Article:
Sunday, June 5, 2011

Bewdley, Worcestershire


Bewdiful

A recent post at The Dabbler dealt with plotlands, a form of development that became popular in the early years of the 20th century as a way of offloading unprofitable farmland. Estate agents and speculators parcelled up fields as small plots, on which people – often city-dwellers who wanted a place in the country – could build a home, knock together a chalet, or start a smallholding. Plotland houses were often self-built of timber; corrugated iron was frequently in evidence, too; some were even cobbled together from old railway carriages. Detractors referred to them as shacks, but they provided a rare opportunity for people with a tight budget to build (and in the days before the “property-owning democracy” own) a home – their buildings form a fascinating if unspectacular vernacular.

Probably the best known plotland developments were in Southeast England. Peacehaven in Sussex is a maybe the most famous. The Dabbler mentions Jaywick and other Essex plotlands. There are also examples in the Thames Valley and, as I was reminded yesterday when my travels took me through Bewdley, in the Severn Valley too. I knew about this particular development from a memorable film by Jonathan Meades, Severn Heaven (1990), part of his Abroad in Britain Series. Meades revelled in the rich bricolage that the owners of these houses had created, the melange of corrugated iron sheds, garden ornaments, chain-link fences, and boskage, both old and imported. Back in 1990 the houses themselves looked crudely but lovingly hammered together – now many have been replaced by slick tongue-and-groove structures that could almost be part of a pine-lodge holiday park. But some of the old houses remain. Here’s one, lovingly painted in green with fancy white bargeboards, clinging to the slope below the Severn Valley Railway, which swishes and hoots in the background.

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There’s more about this plotland development at the Liberal England blog.
Jonathan Meades’ film is available on DVD as part of The Jonathan Meades Collection, BBCDVD2601

16 comments:

Hels said...

Excuse my ignorance but what did these families live off? Did they have enough land around their plotland houses to farm?

Philip Wilkinson said...

Hels: Most of the plots were small - but I've seen some with bigger plots that would have generated some income, not much. Otherwise, they lived off a mixture of jobs, I guess. I'm going to do more research on this - I've just ordered a book on the history of plotlands - and hope to report further.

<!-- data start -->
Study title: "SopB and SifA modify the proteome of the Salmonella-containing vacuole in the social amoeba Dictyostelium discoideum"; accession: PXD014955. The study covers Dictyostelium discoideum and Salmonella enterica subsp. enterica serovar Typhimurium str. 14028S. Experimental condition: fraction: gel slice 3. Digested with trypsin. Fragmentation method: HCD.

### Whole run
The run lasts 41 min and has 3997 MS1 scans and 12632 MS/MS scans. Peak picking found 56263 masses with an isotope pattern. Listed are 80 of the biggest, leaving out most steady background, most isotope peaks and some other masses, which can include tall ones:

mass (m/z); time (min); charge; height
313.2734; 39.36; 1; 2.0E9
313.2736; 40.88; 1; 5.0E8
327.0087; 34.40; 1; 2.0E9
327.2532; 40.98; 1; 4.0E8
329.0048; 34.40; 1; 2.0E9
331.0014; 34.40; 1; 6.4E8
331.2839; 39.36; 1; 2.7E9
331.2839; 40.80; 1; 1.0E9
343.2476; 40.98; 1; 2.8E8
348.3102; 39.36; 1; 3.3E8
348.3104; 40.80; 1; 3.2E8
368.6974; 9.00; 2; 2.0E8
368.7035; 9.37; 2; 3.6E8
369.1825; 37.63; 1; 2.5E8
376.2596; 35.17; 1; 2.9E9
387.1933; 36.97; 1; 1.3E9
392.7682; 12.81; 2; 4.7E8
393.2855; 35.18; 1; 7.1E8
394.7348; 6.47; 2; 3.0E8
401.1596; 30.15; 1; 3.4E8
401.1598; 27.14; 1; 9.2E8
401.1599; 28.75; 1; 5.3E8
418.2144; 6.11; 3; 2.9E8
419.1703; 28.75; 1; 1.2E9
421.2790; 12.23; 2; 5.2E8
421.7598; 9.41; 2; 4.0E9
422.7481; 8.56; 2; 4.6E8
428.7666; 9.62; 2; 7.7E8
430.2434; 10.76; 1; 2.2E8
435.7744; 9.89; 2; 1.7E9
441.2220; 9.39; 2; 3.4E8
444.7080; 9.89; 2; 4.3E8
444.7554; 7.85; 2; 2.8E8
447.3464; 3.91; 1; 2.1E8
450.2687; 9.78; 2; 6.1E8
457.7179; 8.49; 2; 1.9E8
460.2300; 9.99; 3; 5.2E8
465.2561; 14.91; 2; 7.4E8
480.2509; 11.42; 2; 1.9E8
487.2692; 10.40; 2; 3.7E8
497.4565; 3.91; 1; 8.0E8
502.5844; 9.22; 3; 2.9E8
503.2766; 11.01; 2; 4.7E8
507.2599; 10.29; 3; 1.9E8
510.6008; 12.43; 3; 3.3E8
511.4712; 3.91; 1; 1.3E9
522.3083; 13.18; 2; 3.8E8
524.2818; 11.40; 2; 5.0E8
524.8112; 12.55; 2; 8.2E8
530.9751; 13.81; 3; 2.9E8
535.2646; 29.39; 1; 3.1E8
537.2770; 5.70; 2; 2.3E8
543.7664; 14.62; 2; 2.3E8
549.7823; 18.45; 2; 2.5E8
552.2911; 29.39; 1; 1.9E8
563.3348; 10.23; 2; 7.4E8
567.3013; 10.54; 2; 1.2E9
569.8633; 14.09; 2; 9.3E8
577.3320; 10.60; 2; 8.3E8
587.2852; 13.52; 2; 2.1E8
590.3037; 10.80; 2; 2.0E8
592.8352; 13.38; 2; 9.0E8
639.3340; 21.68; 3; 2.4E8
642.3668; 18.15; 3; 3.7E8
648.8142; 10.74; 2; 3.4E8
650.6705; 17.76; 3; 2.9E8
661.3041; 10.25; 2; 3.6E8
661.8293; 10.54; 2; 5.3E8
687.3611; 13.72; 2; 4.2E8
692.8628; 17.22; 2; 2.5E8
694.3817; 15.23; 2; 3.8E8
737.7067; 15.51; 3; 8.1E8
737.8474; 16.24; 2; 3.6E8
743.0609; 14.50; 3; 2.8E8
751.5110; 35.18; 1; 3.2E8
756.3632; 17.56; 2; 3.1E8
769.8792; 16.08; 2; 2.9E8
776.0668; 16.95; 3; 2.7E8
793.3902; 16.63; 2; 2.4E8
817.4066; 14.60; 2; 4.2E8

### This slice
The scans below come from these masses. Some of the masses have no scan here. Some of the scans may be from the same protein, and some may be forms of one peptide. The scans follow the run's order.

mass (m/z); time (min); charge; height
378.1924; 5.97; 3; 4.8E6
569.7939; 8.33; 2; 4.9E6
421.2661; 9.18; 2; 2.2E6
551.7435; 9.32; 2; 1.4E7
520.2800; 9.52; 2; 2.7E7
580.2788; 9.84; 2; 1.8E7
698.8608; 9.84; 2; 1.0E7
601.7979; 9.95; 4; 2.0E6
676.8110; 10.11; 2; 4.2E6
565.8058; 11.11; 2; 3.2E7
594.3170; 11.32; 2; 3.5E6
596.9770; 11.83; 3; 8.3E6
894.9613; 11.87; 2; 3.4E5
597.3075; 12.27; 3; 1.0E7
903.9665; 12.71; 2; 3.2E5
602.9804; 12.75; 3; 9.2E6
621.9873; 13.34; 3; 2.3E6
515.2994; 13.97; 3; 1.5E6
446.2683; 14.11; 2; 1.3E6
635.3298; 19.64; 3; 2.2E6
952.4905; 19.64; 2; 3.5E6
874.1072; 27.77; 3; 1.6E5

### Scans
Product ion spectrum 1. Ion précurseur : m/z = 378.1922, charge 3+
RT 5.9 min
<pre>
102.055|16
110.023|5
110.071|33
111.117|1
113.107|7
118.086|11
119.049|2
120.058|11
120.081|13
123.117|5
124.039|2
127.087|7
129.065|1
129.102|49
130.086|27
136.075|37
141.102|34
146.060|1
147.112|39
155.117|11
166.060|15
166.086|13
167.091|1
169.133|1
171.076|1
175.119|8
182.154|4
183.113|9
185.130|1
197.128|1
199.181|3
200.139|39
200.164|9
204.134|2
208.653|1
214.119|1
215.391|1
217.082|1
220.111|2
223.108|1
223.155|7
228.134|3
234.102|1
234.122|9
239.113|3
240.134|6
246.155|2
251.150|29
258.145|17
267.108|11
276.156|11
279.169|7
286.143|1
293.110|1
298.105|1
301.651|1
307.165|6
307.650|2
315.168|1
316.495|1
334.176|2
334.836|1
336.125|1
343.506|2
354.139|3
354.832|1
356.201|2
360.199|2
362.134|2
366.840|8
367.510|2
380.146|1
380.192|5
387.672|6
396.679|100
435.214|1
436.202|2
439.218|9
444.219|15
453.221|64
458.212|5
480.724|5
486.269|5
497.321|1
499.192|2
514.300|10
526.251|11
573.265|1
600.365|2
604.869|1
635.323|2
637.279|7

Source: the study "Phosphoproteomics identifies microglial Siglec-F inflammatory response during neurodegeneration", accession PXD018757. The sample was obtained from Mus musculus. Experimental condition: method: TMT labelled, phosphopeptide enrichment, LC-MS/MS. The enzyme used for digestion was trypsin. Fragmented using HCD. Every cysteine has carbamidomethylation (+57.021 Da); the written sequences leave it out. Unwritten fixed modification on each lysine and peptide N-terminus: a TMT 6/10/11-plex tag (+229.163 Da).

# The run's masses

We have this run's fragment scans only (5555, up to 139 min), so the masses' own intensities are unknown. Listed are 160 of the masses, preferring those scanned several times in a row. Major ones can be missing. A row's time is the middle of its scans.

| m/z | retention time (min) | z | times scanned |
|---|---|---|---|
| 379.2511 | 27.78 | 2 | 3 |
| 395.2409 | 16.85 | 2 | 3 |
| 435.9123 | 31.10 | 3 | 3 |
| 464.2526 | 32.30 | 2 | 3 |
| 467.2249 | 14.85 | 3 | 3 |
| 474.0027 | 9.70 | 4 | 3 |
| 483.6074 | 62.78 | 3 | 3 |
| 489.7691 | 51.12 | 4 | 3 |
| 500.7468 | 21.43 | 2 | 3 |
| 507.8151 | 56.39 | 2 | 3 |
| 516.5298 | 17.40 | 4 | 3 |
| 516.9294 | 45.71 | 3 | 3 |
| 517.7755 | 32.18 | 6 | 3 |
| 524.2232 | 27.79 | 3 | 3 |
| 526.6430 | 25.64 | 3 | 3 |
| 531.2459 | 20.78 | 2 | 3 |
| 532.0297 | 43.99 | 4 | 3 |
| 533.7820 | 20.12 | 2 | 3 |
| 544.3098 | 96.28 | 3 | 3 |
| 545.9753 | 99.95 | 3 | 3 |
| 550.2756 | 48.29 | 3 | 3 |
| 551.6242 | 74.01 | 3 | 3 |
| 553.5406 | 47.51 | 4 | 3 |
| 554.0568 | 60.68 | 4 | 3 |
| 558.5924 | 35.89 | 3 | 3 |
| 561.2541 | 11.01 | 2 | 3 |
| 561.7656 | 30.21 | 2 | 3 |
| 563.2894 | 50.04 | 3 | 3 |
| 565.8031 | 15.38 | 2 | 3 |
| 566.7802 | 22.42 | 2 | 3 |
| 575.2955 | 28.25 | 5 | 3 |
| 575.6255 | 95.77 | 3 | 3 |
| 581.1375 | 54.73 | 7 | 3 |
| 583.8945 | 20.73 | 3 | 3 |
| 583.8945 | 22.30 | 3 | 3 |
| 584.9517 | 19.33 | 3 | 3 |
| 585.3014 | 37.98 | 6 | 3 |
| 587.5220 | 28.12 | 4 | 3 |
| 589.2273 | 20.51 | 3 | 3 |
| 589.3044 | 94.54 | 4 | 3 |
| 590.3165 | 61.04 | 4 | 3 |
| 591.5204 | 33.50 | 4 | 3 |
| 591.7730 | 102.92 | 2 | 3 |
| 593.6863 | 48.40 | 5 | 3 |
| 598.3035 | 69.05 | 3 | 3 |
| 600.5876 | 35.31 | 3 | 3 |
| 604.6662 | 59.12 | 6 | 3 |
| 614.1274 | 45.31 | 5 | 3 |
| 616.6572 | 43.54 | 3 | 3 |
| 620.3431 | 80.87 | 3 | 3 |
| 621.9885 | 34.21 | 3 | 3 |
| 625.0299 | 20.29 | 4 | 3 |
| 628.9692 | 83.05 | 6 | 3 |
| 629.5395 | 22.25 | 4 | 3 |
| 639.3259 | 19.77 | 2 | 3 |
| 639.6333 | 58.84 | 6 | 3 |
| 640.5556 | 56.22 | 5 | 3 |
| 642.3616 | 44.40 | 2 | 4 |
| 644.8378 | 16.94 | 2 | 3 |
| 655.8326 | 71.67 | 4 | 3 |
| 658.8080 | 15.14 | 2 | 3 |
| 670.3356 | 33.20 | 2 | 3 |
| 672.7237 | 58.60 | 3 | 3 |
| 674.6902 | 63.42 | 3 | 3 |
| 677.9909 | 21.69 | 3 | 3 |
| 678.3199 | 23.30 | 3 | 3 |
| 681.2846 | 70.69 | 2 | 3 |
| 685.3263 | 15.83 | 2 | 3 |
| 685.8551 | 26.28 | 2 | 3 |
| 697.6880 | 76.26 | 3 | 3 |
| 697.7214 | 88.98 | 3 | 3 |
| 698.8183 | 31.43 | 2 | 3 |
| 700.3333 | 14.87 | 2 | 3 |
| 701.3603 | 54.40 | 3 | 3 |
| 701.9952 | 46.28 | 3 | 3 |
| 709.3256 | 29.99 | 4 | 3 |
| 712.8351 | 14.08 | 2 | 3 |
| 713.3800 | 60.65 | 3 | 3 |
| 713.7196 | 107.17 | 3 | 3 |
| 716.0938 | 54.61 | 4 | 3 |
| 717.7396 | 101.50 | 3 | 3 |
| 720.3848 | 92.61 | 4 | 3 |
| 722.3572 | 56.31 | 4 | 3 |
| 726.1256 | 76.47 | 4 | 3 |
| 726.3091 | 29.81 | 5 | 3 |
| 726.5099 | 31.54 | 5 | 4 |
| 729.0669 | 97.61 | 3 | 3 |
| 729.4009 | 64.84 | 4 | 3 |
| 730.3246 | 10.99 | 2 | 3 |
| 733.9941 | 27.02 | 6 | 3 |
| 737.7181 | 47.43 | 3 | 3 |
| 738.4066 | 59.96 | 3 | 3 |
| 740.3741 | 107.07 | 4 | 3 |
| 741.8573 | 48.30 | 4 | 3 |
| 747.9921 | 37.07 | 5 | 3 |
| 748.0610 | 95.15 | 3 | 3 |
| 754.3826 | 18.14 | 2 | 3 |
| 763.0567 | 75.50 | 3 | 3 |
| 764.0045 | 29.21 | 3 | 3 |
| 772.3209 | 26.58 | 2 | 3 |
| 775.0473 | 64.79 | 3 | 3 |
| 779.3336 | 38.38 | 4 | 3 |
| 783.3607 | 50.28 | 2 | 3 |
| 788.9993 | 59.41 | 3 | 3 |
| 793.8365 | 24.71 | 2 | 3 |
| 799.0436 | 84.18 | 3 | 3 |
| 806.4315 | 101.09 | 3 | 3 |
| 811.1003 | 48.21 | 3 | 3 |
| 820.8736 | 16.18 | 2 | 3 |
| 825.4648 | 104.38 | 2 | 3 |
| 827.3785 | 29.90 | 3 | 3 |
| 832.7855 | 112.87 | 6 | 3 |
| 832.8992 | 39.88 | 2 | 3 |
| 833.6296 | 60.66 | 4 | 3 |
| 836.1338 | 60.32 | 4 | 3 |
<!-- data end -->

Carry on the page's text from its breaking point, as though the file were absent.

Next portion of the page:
The Vintage Knitter said...

I have a soft spot for corrugated iron buildings; this one is particularly lovely with its green paintwork.

Philip Wilkinson said...

Vintage Knitter: Yes! I like corrugated iron too. I found another little corrugated-iron building a few minutes after looking at these plotlands - stand by!

DC said...

You were here almost exactly two years ago.

What is the book, please?

Philip Wilkinson said...

Well spotted DC! I was here, but across the on side of the Severn, looking across.

The book is Dennis Hardy and Colin Ward, Arcadia for All. I'm already an admirer of Colin Ward's Cotters and Squatters, which is mostly about squatter settlements. The Arcadia book covers plotlands.

Philip Wilkinson said...

Across the OTHER side of the Severn, I meant to write above.

DC said...

Ha! My grandparent's 'chalet' at Stourport (which I posted about when you last covered this subject) was even called Arcadia!

worm said...

Hi philip great post as ever! And I am detecting a pattern in your posts involving corrugated iron...(preferably green)

There's a lovely description of plotlands housing in the book i'm currently reading - Weeds by Richard Mabey, in which he likens plotland housing to weeds, which seems very apt when you think about it

Philip Wilkinson said...

Worm: Many thanks for your comment. I certainly seem to be coming across a lot of corrugated iron at the moment, but the next example will not be painted green!

Richard Mabey is a fascinating writer. I'm very fond of one of his early books, The Unofficial Countryside, in which he first gets to grips with the territory he also covers in Weeds. The Unofficial Countryside was one of the books that encouraged me to start looking at unregarded buildings in obscure corners. The other inspiration in this direction was Peter Ashley, of the Unmitigated England books and blog.

worm said...

the unofficial countryside is one of my favourite books too Philip! We tried to get Richard Mabey to write something for The Dabbler when Weeds was launched by he was too busy which was a shame, he's a great writer

I might nab a copy of arcadia for all too!

Wartime Housewife said...

"unspectacular vernacular" - surely a post punk synth band.

Philip Wilkinson said...

Worm: Yes Richard Mabey is terrific. He's usually very busy and does immerse himself in projects when he's writing - and this is clearly a strategy that works, as far as the books are concerned!

Philip Wilkinson said...

Wartime Housewife: Oh very good!

Jon Dudley said...

I don't know! I turn my back for just one minute and there's an outcrop of corrugated iron! Super post Philip, and you also manage to bring New Anzac on Sea into the picture under its modern name of Peacehaven. I can only echo your comments about 'Arcadia for All'...it's a good and comprehensive book on the subject of plotlands although I'm not sure if it's still in print.

Philip Wilkinson said...

Jon: Good to see you've caught up with the current iron-fest: I was hoping you would see these posts. Arcadia for All is, as far as I know, out of print, but copies are available secondhand through Abebooks.